A person is generally liable for his own wrongful acts and he does not incur any liability for acts done by others. But in case of vicarious liability there arises a liability on the person on behalf of other. To arise a liability on “A” on behalf of “B” there should be a relationship between A and B .Examples of this kind of relationship are:
- Liability of partners of each other’s tort
- Liability of master for the tort of his servant
- Liability of the principal for the tort of his agent.
Vicarious liability is based on the principal of “qui facit per se per alium facit per se” which means “he who does the act through another is deemed in law to do itself .vicarious liability is an exception to the rule that a person is liable for his own acts only .The three constituents of vicarious liability are:
- There should be a relationship
- The wrongful act should be somehow related to the relationship
- The wrongful act must be done within the course of employment.
Thus, Employers are vicariously liable for the torts of their employees that are committed during the course of employment. The concept of vicarious liability arose due to three main reasons:
- Lack of identity of slaves
- He who employs other person to do some act do it himself
- A principal must answer for the acts of his subordinates.
The liability arising in different kinds of relationship is discussed below:
- Principal and agent: It is considered that the act done by the agent is the act of the principal. The authority to the act may be implied or expressed. It is considered that the principle has given ratification after having a full knowledge about the acts he is consenting. The principal does not authorise his agent to do a wrongful act but when the agent does it on course of employment he becomes liable for it.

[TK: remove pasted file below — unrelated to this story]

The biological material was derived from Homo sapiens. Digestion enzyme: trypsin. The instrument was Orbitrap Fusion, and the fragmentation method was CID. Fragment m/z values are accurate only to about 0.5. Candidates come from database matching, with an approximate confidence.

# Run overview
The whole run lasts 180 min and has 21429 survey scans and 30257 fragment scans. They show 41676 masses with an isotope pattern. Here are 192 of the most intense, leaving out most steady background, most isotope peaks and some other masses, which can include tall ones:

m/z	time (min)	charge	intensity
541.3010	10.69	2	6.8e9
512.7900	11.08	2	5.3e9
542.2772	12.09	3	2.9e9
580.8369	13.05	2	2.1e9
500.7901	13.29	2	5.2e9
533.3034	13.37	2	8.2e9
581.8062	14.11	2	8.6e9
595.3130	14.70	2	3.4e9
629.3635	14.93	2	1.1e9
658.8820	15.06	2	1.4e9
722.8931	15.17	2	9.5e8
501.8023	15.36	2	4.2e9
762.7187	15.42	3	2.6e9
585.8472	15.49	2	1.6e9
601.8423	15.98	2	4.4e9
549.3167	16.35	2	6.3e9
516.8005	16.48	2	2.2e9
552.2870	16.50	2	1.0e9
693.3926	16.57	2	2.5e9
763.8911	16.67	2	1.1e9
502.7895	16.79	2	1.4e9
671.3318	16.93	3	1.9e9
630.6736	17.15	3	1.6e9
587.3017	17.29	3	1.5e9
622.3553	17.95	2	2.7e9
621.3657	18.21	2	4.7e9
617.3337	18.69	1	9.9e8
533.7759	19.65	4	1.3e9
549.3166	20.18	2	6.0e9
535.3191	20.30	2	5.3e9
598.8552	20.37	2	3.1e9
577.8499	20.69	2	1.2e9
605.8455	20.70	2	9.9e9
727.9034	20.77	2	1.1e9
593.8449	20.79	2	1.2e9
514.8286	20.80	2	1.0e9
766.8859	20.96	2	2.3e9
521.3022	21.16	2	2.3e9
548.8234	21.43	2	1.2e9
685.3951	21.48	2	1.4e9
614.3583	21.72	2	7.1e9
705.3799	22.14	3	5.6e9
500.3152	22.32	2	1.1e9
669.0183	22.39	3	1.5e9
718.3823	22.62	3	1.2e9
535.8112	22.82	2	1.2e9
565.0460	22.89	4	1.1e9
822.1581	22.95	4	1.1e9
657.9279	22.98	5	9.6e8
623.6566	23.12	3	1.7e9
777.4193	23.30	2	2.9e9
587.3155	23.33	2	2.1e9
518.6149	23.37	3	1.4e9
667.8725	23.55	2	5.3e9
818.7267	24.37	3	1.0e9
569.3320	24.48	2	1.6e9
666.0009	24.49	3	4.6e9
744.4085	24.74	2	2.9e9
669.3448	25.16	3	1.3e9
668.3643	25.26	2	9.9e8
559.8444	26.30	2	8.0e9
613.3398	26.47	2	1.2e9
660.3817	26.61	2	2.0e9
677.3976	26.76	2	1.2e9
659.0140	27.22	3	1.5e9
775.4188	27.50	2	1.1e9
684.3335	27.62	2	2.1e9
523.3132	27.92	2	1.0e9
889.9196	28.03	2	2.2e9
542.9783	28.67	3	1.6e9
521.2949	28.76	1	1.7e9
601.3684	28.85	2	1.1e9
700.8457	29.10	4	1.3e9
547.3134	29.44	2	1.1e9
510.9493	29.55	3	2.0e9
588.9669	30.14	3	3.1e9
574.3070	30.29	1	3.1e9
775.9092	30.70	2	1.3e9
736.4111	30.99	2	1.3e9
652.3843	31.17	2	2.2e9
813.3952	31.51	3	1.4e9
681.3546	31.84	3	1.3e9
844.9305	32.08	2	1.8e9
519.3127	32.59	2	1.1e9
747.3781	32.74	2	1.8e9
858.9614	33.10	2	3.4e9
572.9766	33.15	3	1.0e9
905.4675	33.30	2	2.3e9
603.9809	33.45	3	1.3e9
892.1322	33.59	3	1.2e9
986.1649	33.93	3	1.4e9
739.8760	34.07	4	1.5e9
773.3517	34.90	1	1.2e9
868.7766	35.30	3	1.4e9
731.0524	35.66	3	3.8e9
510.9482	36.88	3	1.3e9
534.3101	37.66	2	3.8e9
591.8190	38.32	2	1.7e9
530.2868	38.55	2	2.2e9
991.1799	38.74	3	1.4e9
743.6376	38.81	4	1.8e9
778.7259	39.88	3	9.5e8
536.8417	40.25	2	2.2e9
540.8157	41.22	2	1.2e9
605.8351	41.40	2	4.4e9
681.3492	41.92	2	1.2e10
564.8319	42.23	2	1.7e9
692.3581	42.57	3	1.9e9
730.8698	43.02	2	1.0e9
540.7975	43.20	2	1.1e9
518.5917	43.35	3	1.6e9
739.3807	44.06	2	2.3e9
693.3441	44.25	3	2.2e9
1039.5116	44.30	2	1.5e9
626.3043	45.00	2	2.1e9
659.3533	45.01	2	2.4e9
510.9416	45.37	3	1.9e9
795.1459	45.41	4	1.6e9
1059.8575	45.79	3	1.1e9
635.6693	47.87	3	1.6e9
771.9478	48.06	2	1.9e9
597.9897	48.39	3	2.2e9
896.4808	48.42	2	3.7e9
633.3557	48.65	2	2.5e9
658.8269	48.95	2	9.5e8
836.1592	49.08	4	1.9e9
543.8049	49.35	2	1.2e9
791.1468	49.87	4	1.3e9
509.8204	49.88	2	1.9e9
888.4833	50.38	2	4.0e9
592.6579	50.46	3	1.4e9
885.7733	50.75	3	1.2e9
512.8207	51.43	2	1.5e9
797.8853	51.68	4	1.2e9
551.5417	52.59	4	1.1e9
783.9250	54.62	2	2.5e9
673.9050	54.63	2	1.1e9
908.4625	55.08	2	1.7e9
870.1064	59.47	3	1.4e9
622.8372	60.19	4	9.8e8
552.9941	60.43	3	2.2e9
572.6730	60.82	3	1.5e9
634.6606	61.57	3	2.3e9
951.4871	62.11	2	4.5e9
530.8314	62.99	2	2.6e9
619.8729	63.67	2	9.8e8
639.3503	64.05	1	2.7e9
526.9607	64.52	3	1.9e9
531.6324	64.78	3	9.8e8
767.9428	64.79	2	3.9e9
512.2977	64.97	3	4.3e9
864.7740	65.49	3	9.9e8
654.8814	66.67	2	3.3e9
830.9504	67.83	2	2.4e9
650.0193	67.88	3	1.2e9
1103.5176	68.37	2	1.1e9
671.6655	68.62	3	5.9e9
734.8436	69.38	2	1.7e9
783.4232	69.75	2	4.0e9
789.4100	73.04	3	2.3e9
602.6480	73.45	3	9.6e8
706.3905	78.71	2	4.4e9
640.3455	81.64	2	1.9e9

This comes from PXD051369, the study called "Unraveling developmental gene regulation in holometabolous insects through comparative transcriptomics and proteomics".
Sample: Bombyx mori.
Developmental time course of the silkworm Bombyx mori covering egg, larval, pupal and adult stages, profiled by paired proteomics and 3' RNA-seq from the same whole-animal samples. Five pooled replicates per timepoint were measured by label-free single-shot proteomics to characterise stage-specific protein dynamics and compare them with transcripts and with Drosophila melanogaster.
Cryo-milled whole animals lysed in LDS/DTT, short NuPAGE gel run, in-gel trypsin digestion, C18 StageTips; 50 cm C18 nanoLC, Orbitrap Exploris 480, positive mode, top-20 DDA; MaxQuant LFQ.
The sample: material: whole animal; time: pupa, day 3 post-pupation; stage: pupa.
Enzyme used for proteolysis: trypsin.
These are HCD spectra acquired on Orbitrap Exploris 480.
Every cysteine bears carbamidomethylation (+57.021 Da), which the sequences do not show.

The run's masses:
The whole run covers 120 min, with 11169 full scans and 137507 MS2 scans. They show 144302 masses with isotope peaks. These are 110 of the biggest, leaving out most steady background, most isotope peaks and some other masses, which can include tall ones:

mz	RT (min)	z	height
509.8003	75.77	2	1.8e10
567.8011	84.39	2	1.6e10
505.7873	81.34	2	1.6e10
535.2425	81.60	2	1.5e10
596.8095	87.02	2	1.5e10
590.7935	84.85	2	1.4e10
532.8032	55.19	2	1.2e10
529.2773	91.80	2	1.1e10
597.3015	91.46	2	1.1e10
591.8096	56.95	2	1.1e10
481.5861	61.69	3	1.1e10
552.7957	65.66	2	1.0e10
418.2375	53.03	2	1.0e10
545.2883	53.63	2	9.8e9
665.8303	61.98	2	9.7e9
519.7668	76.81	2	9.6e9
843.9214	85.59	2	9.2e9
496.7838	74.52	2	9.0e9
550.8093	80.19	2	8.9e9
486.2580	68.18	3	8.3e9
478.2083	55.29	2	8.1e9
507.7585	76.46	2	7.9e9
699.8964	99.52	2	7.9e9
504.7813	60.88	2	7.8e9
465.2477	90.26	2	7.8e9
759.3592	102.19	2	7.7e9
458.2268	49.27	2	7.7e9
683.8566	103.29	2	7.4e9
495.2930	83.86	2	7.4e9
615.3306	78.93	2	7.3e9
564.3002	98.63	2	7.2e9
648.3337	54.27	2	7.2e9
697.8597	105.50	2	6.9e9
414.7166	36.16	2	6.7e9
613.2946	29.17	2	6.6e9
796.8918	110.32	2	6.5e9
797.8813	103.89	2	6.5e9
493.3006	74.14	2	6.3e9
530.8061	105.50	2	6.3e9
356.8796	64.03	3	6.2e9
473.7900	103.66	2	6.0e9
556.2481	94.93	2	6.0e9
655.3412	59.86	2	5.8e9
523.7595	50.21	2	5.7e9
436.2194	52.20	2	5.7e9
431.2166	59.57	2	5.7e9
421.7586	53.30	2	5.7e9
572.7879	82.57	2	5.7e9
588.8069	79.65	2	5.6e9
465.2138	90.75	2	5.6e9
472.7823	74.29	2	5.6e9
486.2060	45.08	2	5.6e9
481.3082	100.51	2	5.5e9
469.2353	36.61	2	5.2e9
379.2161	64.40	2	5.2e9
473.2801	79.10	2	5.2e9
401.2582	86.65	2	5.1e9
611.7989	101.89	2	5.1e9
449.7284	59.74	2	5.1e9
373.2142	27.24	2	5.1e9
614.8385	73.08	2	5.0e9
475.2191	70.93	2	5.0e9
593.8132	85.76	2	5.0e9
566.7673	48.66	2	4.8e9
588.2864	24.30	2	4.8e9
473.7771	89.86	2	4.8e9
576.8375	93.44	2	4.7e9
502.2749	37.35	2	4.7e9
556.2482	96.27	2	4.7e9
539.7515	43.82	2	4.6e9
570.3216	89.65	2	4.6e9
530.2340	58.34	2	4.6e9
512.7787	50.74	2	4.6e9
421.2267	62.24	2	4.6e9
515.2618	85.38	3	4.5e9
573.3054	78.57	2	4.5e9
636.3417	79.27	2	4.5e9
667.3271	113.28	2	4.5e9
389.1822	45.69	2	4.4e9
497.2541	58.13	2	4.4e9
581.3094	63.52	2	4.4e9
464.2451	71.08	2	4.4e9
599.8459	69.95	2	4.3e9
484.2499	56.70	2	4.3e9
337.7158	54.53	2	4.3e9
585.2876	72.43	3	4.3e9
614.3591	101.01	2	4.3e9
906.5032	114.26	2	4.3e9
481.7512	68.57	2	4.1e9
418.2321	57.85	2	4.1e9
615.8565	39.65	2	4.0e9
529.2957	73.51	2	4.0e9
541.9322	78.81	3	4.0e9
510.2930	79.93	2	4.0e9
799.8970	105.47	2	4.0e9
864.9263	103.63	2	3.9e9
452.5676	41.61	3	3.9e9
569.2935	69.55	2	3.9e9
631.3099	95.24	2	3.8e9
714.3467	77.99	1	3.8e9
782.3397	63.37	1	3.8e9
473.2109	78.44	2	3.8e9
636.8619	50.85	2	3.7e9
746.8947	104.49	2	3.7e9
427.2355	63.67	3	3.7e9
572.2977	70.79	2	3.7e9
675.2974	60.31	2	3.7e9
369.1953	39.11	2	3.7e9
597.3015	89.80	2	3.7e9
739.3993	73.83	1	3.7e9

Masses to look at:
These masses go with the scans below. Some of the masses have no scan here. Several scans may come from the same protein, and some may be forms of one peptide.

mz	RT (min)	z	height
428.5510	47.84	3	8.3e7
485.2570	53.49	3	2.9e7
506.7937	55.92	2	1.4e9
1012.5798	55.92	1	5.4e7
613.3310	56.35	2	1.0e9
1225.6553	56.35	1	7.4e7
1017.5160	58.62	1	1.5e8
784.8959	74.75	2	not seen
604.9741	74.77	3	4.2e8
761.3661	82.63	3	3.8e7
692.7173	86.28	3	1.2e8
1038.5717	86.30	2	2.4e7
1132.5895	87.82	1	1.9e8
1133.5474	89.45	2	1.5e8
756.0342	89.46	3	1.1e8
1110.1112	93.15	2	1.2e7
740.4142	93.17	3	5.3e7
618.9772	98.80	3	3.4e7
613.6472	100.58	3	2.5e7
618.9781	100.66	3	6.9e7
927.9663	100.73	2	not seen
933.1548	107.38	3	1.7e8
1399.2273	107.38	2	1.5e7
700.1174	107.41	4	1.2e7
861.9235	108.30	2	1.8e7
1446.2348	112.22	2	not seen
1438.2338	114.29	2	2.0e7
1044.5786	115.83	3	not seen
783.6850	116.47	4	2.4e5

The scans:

- Partners: the relationship between partners is same as in between principal and agent. For the tort committed by the any partner of the company, all other partners are liable .The liability of each partner is joint and several.
- Master and servant: when a servant does a wrongful act in the course of employment the master is liable for it.Servant is any person employed by another to do work on the terms that he is, to be subject to control and the directions of his employer in respect and the manner in which the work is to be done. A master is who is legally entitled to give orders and to have them obey. A master is liable because the
- It is considered that the employer has a sound economic growth
- Employer benefit from the act of employee
- Also it acts as a warning to train the staff better.
There are two tests to confirm whether the relation is of master – servant type. Traditionally the master- servant relationship came under the contract of service. The two tests are:
- Control test: It was traditionally formulated .The master has the power to direct the servant what to do and how to do. The master also has the right to suspend the servant. Eg: farmer and agricultural labourer.
- Organisational test: According to the test the master has the control over the servant and also he must be the owner of the tools provided to the servants. The organisational test is not so derisive.
Family Purpose Doctrine:
When a person lends a vehicle to his family member and accident happens then the owner of the vehicle would be liable. Some conditions of this are
- The defendant must have a control over the vehicle
- The vehicle must be available for the family use rather than for business purpose.
- The vehicle when be driven at the time of accident should with the defendant’s permission or consent.
Vicarious Liability of the State:
The government cannot be visited with the consequences flowing from a wrong order made by a statutory authority. As far as the State is concerned, it cannot put forward any such plea inasmuch as the statute is enacted by it by Legislature. The appointment of the authority is also done either by the Statute itself or by such authority as may be authorised by the Statute. The act of the statutory authority in such a case is an act done for and on behalf of the State. Hence the state is held liable. State’s liability for the acts or omissions of statutory authorities arises only in cases where the statutory authority acts outside his legal authority while purporting to act pursuant to the legal authority conferred upon him and the act or omission, which causes or results in damage to a person, is not within the ambit of the statutory protection, if any, contained in such enactments.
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